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I’ve taken two career aptitude tests in my life.
I took one of them about seven years ago, which said I should be an anthropologist.
Like, fossils and stuff?
I took the second one about three months ago. It turns out the first test was valid–this one also said I should be an anthropologist.
I did take an introductory course to anthropology in college to fulfill a credit. But I remember dreading the class because it was so dull and I had absolutely no interest in the subject matter.
So how in the world can my answers to these career aptitude tests result in this conclusion? I can hardly sit through a 50-minute lecture on the topic, much less devote my life to it!
I’ve now spent 14 years in the professional arena– nine years in marketing and five years in social work. Am I supposed to start over?
After doing a little research, it turns out the answer to that is no. I’m actually already on the right track with my career.
Because while these tests do give you one answer to the question, “What should my career be?” You should really be focusing on the why of the result the test gives you.
When taking these tests, a lot of people are looking for a short-cut to find the perfect career in which they will naturally excel and discover their passion.
And, yes, these tests can offer ideas of possible careers that might align with your strengths–but that is what the test is measuring–your strengths. It’s not always informative about what you should do, but after reading a job description, you will likely understand why you were matched with the profession. The results of these tests can get you to consider how your strengths align with a certain career path and where in the professional world your skills are valued.
All this to say, you need to know what your strengths are to accurately match them with your life’s purpose and long-term goals.
In this article, we are going to look at 5 steps you can take to help find your strengths in life, which will certainly help you correct your path if you feel like your everyday tasks are continuously a struggle to complete.
But first, let’s take a quick look at why it’s important to know your strengths.
What You Will Learn
Why Do You Need to Know Your Strengths?
Understanding your strengths means you can identify how you can uniquely benefit a team and engage in activities that allow you to feel capable, secure, and motivated. Studies have shown that the more often Americans use their strengths every day, the less likely they are to experience negative feelings such as worry, anger, sadness–and even physical pain. And, with 57% of Americans reporting to not spend the bulk of their days exercising their strengths, our population is missing out on self-confidence, productivity, and hope for the future.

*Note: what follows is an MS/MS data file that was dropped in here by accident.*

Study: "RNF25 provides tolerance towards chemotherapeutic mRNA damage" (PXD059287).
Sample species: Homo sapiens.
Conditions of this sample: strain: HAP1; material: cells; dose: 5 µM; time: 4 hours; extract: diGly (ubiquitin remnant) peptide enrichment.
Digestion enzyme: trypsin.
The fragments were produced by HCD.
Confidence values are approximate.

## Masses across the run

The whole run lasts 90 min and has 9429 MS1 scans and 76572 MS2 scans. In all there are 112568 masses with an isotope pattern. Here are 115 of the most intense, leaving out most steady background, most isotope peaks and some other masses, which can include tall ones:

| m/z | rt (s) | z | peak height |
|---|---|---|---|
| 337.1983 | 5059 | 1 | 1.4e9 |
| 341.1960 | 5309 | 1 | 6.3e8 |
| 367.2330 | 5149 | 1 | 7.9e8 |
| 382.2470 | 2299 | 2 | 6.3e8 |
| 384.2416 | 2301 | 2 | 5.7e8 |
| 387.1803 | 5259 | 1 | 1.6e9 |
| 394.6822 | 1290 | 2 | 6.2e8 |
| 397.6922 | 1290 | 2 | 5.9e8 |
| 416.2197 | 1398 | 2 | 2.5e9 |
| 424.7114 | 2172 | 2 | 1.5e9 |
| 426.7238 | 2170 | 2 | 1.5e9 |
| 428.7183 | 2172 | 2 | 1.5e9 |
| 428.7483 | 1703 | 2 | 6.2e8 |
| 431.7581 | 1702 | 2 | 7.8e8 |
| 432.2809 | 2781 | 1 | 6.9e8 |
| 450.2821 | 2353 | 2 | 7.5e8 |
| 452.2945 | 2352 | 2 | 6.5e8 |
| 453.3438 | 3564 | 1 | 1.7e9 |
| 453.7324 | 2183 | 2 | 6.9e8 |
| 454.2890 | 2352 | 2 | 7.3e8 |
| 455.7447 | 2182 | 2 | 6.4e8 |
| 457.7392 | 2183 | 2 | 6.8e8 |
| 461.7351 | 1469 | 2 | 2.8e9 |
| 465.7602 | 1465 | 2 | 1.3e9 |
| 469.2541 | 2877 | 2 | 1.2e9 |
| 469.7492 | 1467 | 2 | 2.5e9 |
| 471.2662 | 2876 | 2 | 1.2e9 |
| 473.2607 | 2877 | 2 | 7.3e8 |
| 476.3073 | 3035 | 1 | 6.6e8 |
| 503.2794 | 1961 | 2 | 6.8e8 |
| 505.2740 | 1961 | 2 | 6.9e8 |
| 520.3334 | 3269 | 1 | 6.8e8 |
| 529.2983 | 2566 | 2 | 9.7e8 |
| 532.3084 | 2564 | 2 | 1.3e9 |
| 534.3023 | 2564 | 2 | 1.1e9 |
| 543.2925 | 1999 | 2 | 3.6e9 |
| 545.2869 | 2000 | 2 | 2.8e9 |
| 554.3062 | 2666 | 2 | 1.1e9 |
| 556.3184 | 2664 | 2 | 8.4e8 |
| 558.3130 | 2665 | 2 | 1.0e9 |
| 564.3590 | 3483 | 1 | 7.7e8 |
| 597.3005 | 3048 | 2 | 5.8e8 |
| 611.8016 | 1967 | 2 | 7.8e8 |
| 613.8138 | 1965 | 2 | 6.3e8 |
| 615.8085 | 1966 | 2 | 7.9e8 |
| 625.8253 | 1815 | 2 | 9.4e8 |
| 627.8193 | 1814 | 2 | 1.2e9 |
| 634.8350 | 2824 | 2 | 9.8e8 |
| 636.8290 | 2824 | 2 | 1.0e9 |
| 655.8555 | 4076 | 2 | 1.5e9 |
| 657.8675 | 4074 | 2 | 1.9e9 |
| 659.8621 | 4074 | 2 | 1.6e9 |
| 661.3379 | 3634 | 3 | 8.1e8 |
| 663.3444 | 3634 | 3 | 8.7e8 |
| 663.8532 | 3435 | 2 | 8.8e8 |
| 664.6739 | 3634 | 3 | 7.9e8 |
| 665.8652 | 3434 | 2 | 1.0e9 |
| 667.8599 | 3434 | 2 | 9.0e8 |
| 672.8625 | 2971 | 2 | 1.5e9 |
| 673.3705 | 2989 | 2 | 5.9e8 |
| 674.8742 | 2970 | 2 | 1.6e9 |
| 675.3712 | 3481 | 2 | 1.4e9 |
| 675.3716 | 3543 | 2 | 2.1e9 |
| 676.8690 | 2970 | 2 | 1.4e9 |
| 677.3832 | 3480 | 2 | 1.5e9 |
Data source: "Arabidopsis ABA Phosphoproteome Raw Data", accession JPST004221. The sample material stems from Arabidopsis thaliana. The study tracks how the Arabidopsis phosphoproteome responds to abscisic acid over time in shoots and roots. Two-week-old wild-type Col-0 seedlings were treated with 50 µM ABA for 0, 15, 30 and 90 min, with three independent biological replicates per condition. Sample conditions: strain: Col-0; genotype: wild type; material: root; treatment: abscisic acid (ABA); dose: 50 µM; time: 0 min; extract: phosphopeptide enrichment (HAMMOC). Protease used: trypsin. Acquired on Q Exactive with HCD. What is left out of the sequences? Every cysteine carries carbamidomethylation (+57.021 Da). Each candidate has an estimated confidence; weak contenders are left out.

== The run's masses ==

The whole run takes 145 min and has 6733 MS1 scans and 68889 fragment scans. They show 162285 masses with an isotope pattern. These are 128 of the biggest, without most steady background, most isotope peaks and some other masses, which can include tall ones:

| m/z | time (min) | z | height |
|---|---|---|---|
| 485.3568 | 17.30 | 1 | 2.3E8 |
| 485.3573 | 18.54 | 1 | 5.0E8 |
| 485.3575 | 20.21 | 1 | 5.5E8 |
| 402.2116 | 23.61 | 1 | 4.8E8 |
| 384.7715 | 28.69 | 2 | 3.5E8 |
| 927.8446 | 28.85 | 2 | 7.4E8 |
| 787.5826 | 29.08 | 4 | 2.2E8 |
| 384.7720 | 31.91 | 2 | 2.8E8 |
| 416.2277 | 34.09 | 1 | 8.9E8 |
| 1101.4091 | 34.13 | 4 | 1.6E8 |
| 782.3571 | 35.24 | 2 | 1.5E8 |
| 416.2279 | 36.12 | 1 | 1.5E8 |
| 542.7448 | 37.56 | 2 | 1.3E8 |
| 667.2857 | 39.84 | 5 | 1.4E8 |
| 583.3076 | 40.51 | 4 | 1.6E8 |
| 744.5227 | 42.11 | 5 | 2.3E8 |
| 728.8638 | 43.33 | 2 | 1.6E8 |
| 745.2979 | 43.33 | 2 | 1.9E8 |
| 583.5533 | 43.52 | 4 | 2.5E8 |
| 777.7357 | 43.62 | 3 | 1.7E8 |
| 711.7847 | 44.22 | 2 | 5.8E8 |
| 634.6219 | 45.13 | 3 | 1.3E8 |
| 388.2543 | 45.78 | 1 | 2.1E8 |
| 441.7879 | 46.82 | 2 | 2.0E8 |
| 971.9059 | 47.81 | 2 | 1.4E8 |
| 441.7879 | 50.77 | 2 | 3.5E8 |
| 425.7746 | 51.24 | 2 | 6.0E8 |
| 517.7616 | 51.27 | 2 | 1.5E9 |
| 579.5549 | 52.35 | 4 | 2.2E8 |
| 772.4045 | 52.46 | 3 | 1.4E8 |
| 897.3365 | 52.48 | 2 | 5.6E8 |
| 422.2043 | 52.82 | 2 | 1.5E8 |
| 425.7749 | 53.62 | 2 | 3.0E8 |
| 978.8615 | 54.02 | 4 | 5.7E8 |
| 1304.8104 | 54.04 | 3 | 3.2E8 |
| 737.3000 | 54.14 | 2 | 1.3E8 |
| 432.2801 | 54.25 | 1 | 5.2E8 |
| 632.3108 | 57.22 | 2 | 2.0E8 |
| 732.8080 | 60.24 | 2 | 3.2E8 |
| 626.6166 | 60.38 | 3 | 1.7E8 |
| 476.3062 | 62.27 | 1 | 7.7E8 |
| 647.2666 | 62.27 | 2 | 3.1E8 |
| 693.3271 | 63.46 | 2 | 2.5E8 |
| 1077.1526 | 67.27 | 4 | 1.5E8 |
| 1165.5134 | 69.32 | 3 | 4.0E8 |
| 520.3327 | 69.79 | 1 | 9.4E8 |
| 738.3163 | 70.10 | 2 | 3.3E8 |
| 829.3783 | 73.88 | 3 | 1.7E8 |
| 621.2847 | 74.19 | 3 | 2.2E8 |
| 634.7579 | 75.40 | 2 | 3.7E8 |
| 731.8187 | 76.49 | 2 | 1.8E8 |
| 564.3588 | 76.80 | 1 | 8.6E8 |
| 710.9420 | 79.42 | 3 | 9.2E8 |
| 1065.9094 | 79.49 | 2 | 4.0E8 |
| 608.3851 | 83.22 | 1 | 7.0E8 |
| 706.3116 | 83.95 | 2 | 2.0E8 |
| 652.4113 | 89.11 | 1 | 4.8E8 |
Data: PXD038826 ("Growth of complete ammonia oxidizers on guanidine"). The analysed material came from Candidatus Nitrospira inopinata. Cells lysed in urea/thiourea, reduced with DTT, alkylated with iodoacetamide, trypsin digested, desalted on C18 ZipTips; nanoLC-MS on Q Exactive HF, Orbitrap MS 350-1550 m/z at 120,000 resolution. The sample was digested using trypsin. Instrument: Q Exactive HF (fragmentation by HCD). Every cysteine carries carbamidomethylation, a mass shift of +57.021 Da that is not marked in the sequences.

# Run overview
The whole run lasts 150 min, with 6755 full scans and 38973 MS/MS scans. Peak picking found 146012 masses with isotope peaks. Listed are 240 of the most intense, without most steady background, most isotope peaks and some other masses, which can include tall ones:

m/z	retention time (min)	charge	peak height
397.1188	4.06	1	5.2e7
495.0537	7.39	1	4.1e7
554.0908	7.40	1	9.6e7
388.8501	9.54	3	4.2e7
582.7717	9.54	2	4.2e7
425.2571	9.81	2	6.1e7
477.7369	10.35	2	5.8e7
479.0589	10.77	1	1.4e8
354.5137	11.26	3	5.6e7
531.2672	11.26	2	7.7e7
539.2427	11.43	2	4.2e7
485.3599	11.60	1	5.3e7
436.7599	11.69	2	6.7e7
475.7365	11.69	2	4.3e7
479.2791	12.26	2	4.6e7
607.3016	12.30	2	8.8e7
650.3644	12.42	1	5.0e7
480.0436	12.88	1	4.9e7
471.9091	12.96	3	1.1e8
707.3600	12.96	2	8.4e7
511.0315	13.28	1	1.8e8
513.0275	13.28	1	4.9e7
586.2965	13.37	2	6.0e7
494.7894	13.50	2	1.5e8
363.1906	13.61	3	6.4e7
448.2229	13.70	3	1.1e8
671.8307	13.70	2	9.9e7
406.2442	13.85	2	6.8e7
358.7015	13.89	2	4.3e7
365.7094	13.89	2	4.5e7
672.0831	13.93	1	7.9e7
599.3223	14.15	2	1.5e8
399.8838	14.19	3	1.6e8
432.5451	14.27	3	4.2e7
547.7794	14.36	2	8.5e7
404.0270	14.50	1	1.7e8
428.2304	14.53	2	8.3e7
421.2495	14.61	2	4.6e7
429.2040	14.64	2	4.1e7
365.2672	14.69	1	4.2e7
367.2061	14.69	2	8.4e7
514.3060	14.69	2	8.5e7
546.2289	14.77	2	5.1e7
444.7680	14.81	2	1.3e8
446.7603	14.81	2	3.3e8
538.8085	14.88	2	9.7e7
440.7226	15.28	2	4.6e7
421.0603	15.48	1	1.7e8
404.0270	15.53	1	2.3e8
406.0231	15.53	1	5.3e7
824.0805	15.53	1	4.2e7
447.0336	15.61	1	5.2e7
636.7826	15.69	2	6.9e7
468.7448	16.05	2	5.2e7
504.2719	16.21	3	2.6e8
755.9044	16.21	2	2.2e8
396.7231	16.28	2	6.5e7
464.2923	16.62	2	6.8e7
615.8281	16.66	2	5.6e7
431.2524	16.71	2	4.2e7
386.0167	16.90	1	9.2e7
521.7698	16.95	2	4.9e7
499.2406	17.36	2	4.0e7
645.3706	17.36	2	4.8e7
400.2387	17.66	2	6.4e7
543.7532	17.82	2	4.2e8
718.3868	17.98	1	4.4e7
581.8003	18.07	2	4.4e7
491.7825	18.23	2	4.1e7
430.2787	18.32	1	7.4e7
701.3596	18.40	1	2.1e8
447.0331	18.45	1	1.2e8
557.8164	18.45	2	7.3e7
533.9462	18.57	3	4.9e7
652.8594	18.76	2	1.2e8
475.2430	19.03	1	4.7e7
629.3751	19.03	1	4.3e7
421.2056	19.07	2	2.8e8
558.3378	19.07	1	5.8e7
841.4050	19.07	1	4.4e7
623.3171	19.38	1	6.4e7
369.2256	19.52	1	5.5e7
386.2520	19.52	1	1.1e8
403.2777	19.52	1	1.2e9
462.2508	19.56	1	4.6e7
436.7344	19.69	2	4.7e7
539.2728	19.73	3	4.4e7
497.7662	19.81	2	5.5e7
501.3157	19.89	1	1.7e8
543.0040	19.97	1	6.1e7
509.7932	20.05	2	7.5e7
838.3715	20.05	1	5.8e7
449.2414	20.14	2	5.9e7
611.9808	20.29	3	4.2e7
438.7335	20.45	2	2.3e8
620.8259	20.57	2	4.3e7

What’s more, about two-thirds of American adults don’t know what their natural talents are. Knowing your strengths gives you a sense of self-awareness that helps you appreciate personal traits that you may otherwise undervalue.
When you know your strengths, you’re less likely to compare yourself to others because you recognize that each person has something different to offer, so while one person may be better at doing something than you are, you’re confident that you have traits that make you a valuable part of a team as well.
Once you know your strong suits, you can appropriately align your goals, which increases productivity, motivation, success, and engagement, which will help you continue to thrive.
Let’s take a look at 5 steps you can take to find your strengths in life.
5 Steps to Find Your Strengths in Life
1. Take a Strengths Test
Just like there are career aptitude tests you can take, there are many assessments that can help you find your strengths. These assessments are typically quantitative and are often used by mental health professionals to evaluate someone’s strong suits.
There are a growing number of strengths tests, especially given the ease of accessibility with the internet. But this also means that it can be challenging to determine which strengths tests are reliable and valid–and therefore worth your time. Here are a few of the most popular options:
Hopefully, this brief breakdown of three of the most popular strengths tests helps you identify at least one that you will try. But if none of these are convincing…
2. Take a Personality Test
16 Personalities is a free personality test that will help you learn how your personality affects your life. Like the strengths tests, you will respond on a seven-point Likert scale depending upon how much you agree to statements such as, “Seeing other people cry can easily make you feel like you want to cry too” and “At social events, you rarely try to introduce yourself to new people and mostly talk to the ones you already know.”
At the end, your test results will reveal which one of the following 16 personalities your answers represent the most:
Each of the five letters you’re given after completing the test (INTJ-A, ESTJ-T, etc.) correlates to a certain trait, and each combination represents one specific type group.
Your results can tell you how people who have a specific personality type commonly behave–however, there is not one measured personality type that definitely acts in only a certain manner (i.e. there can be a big difference between two iNTJs).
The information gathered in this test is meant to be a guide to help you understand yourself and potentially evoke some type of growth.
3. Ask People